However, reservations are required and can be made by calling Sandy Thomas at 360-683-8801.
Boat Haven visitors
On Friday afternoon, Golden Boy II moored to the fuel dock in the Port Angeles Boat Haven for a load of fuel.
She is a 115-foot yacht that was built by Sovereign Yachts in Richmond, B.C., in 1998.
Golden Boy II can comfortably accommodate 10 guests in five double cabins, including an on-deck master suite.
The yacht has some visual characteristics similar to a Westport yacht, which is to be expected: She was designed by Jack Sarin, the hull designer on the Westport 112 and 98.
If the rising stock market has some of you thinking of a luxury yacht, Golden Boy II is available for the very reasonable price of $4.495 million.
The yacht Zenith was also in the Boat Haven on Friday afternoon.
The 133-foot catamaran came from Victoria to clear customs.
The power cat was launched last year by her builder, Sabre Catamarans of Spearwood, Australia.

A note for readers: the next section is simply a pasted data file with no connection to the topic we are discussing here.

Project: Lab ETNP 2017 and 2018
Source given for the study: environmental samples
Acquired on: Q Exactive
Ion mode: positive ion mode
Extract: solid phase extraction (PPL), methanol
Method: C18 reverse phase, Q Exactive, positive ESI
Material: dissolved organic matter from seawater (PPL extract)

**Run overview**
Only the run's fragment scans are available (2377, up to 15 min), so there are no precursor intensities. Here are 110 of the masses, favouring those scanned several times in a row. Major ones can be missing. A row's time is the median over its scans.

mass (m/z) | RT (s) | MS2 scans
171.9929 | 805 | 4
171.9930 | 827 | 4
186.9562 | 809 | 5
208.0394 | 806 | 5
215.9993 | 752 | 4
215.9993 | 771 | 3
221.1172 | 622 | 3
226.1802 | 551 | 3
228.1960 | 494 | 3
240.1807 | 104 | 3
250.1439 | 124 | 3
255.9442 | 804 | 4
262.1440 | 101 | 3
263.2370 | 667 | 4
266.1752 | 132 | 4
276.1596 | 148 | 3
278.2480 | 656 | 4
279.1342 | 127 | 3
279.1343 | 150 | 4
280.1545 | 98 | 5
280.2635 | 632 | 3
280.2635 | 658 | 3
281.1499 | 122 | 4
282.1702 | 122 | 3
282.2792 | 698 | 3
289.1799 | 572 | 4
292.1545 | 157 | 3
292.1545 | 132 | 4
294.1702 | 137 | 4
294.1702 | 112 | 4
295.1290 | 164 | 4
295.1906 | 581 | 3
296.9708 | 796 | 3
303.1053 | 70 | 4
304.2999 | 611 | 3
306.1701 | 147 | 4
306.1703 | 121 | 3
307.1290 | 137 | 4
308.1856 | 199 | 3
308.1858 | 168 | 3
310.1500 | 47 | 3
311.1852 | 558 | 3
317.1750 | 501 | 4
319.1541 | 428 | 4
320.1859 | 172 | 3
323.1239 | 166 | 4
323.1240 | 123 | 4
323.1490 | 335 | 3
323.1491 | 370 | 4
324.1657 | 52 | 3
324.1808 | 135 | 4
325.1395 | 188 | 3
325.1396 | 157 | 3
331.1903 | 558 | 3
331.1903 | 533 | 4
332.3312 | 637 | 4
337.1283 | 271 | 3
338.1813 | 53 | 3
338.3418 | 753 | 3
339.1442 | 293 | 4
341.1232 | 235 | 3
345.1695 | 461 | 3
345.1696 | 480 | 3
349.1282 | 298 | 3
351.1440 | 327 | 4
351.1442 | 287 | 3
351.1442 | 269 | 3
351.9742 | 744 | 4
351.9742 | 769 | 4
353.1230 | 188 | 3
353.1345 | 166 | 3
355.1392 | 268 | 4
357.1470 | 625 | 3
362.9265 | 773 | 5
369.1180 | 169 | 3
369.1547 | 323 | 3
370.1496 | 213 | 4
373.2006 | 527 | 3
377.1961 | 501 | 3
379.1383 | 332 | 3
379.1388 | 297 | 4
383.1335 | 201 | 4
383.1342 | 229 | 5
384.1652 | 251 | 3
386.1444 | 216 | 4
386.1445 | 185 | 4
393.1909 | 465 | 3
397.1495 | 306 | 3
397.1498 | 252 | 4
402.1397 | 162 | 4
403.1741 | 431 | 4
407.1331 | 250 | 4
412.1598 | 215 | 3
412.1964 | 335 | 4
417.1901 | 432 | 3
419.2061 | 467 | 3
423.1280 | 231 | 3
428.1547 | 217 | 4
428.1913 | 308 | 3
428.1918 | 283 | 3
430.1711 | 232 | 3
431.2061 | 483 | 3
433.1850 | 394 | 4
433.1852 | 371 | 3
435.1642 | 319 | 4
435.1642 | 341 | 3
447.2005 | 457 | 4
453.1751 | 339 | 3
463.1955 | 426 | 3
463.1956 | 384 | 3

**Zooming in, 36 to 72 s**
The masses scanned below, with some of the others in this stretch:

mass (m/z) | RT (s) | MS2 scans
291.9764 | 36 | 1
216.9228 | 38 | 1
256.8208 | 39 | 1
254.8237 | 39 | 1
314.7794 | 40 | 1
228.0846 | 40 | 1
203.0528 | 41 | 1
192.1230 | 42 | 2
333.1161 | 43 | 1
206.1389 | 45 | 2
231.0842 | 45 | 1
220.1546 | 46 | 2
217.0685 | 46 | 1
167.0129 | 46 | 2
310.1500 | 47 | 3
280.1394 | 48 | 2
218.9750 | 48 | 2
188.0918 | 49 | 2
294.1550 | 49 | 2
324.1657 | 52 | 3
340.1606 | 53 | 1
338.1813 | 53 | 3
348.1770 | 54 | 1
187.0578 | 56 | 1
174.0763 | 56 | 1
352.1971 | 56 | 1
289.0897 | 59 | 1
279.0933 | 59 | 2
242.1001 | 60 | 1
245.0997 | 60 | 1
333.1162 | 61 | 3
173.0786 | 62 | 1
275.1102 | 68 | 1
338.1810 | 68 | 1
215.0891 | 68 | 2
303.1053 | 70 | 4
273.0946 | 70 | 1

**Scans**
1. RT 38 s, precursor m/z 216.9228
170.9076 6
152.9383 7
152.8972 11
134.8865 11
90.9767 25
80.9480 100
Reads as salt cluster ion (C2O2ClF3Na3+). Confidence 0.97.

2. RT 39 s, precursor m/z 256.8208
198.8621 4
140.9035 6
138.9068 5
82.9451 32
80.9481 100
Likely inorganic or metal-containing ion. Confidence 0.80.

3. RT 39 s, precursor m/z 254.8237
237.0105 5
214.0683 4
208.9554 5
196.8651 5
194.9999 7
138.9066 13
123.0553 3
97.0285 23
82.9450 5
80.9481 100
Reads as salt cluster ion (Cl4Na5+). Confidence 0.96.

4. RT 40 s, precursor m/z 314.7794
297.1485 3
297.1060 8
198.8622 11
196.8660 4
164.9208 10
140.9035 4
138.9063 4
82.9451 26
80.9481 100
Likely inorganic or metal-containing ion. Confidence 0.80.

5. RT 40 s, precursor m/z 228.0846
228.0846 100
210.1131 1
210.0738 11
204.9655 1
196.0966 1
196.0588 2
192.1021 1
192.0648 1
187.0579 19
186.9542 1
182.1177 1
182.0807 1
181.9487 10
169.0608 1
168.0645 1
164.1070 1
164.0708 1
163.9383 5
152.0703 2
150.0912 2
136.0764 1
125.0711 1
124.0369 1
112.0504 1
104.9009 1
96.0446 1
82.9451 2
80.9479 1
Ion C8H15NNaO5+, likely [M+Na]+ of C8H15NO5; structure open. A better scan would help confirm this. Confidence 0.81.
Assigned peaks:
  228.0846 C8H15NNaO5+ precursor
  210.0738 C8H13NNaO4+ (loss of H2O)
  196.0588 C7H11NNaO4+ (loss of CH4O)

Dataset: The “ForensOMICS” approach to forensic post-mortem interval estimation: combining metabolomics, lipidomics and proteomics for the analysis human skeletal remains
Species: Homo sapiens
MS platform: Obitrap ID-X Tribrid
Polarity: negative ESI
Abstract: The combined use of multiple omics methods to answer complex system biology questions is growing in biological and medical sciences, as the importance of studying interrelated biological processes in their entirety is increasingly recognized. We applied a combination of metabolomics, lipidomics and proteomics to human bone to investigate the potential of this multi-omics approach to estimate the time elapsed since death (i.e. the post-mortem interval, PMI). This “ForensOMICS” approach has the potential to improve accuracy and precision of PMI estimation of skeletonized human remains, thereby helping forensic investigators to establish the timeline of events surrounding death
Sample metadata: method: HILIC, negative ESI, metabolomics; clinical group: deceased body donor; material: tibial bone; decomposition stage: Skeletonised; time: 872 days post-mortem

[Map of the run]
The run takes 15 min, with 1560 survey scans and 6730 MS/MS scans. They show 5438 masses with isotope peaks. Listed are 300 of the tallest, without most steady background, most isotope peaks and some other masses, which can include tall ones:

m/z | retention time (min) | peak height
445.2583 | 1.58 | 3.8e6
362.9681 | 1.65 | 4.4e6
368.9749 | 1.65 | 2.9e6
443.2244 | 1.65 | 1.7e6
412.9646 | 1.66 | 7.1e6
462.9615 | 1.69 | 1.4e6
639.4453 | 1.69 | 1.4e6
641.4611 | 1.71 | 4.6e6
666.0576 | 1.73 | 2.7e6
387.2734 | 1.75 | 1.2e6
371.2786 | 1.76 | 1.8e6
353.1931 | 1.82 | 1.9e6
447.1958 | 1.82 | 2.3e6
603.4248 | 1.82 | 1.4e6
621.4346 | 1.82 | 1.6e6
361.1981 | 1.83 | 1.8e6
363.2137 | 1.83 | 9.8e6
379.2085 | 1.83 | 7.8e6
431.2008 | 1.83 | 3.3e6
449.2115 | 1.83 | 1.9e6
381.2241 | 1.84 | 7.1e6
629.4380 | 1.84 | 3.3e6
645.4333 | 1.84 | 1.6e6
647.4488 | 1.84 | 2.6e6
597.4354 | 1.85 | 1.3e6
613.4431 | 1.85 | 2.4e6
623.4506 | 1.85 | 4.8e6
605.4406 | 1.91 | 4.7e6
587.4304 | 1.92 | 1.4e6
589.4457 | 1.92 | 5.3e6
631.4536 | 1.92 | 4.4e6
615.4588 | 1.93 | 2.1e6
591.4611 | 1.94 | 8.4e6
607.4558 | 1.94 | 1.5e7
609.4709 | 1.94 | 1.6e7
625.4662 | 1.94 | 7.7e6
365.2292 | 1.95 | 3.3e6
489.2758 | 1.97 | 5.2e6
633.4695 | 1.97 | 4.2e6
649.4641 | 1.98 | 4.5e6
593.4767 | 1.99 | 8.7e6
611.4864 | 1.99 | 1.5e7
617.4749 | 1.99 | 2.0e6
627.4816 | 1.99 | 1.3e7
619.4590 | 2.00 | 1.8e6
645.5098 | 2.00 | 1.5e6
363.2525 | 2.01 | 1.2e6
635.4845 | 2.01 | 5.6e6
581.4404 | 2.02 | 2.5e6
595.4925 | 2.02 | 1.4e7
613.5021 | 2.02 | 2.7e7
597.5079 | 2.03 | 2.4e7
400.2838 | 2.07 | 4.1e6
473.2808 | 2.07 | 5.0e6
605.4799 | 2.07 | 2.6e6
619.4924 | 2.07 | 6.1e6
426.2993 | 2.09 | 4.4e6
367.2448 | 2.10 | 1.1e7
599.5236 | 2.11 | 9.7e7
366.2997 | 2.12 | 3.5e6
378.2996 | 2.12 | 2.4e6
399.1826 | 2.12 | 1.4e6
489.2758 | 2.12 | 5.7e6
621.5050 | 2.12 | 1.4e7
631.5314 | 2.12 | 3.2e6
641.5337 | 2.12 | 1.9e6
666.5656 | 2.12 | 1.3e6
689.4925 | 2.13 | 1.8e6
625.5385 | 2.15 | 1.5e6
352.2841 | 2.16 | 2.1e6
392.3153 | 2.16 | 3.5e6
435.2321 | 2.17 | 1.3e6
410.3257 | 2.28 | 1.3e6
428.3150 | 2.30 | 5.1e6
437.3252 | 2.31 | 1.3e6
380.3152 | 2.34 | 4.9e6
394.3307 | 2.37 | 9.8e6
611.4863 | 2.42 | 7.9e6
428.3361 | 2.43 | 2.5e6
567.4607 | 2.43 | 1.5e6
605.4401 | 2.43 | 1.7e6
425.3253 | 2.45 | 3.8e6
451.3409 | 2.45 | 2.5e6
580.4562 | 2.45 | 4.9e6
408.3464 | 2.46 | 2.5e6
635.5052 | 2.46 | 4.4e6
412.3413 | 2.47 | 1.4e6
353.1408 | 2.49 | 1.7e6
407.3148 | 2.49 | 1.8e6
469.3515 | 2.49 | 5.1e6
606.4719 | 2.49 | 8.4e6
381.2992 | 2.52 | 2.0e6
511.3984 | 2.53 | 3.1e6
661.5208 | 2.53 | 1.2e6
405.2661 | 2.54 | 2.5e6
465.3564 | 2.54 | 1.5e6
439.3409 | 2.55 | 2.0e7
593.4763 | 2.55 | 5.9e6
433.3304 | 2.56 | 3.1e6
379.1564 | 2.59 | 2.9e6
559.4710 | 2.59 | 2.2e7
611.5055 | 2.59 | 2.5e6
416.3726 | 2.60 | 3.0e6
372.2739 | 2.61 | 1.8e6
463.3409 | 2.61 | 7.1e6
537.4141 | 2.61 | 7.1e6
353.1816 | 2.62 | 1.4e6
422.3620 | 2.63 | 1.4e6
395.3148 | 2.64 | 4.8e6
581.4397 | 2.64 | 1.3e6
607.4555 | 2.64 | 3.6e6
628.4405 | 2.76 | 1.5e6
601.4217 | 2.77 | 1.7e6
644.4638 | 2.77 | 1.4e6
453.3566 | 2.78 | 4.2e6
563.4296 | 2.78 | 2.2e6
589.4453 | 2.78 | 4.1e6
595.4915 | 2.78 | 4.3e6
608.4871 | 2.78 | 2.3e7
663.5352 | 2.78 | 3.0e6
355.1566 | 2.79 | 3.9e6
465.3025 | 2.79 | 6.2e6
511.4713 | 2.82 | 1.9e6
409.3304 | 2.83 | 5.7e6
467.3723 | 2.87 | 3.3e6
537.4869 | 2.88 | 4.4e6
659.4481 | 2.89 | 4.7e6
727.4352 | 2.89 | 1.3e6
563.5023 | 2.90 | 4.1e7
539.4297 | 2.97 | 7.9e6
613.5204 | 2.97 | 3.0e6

It’s a bit unusual to see a power catamaran of this size, yet I understand she has nearly 5,000 horsepower pushing her through the water at a comfortable cruise of 25 knots.
Port Angeles Harbor watch
Race Point I, a Canadian tug, towed a log boom from southern Vancouver Island into the western portion of Port Angeles Harbor on Thursday.
In the near future, the logs will be taken out of the water and transported to Port Angeles Hardwood, where they will be processed into furniture-grade lumber and be available for shipment to any number of the mill’s worldwide clients.
Later Thursday, the 62-foot tug headed off to Vancouver Island for the 24-hour journey to Ladysmith.
On Monday, Tesoro Petroleum refueled Aqua Pride, a 653-foot Liberian-flagged bulk cargo ship.
She left Port Angeles on Tuesday afternoon and is due in Subic Bay, Philippines, at noon March 29.
On Wednesday, Tesoro bunkered Sierra, an 831-foot crude-oil tanker, formerly named Kenai, that is now under way for San Francisco.
On Thursday, Tesoro had its refueling barge alongside Overseas Andromar, a 597-foot-long petroleum-products carrier with a 105-foot beam.
Tesoro provided bunkers to Songa Winds, a 472-foot petroleum-products carrier that came to Port Angeles from Shanghai.
And Saturday, Tesoro bunkered Ocean Reef, a 623-foot bulk cargo carrier that arrived from Busan, South Korea.
David G. Sellars is a Port Angeles resident and former Navy boatswain’s mate who enjoys boats and strolling the waterfront.
Items involving boating, port activities and the North Olympic Peninsula waterfronts are always welcome.
Email email@example.com or phone him at 360-808-3202.
His column, On the Waterfront, appears Sundays.
Last modified: March 09. 2013 5:50PM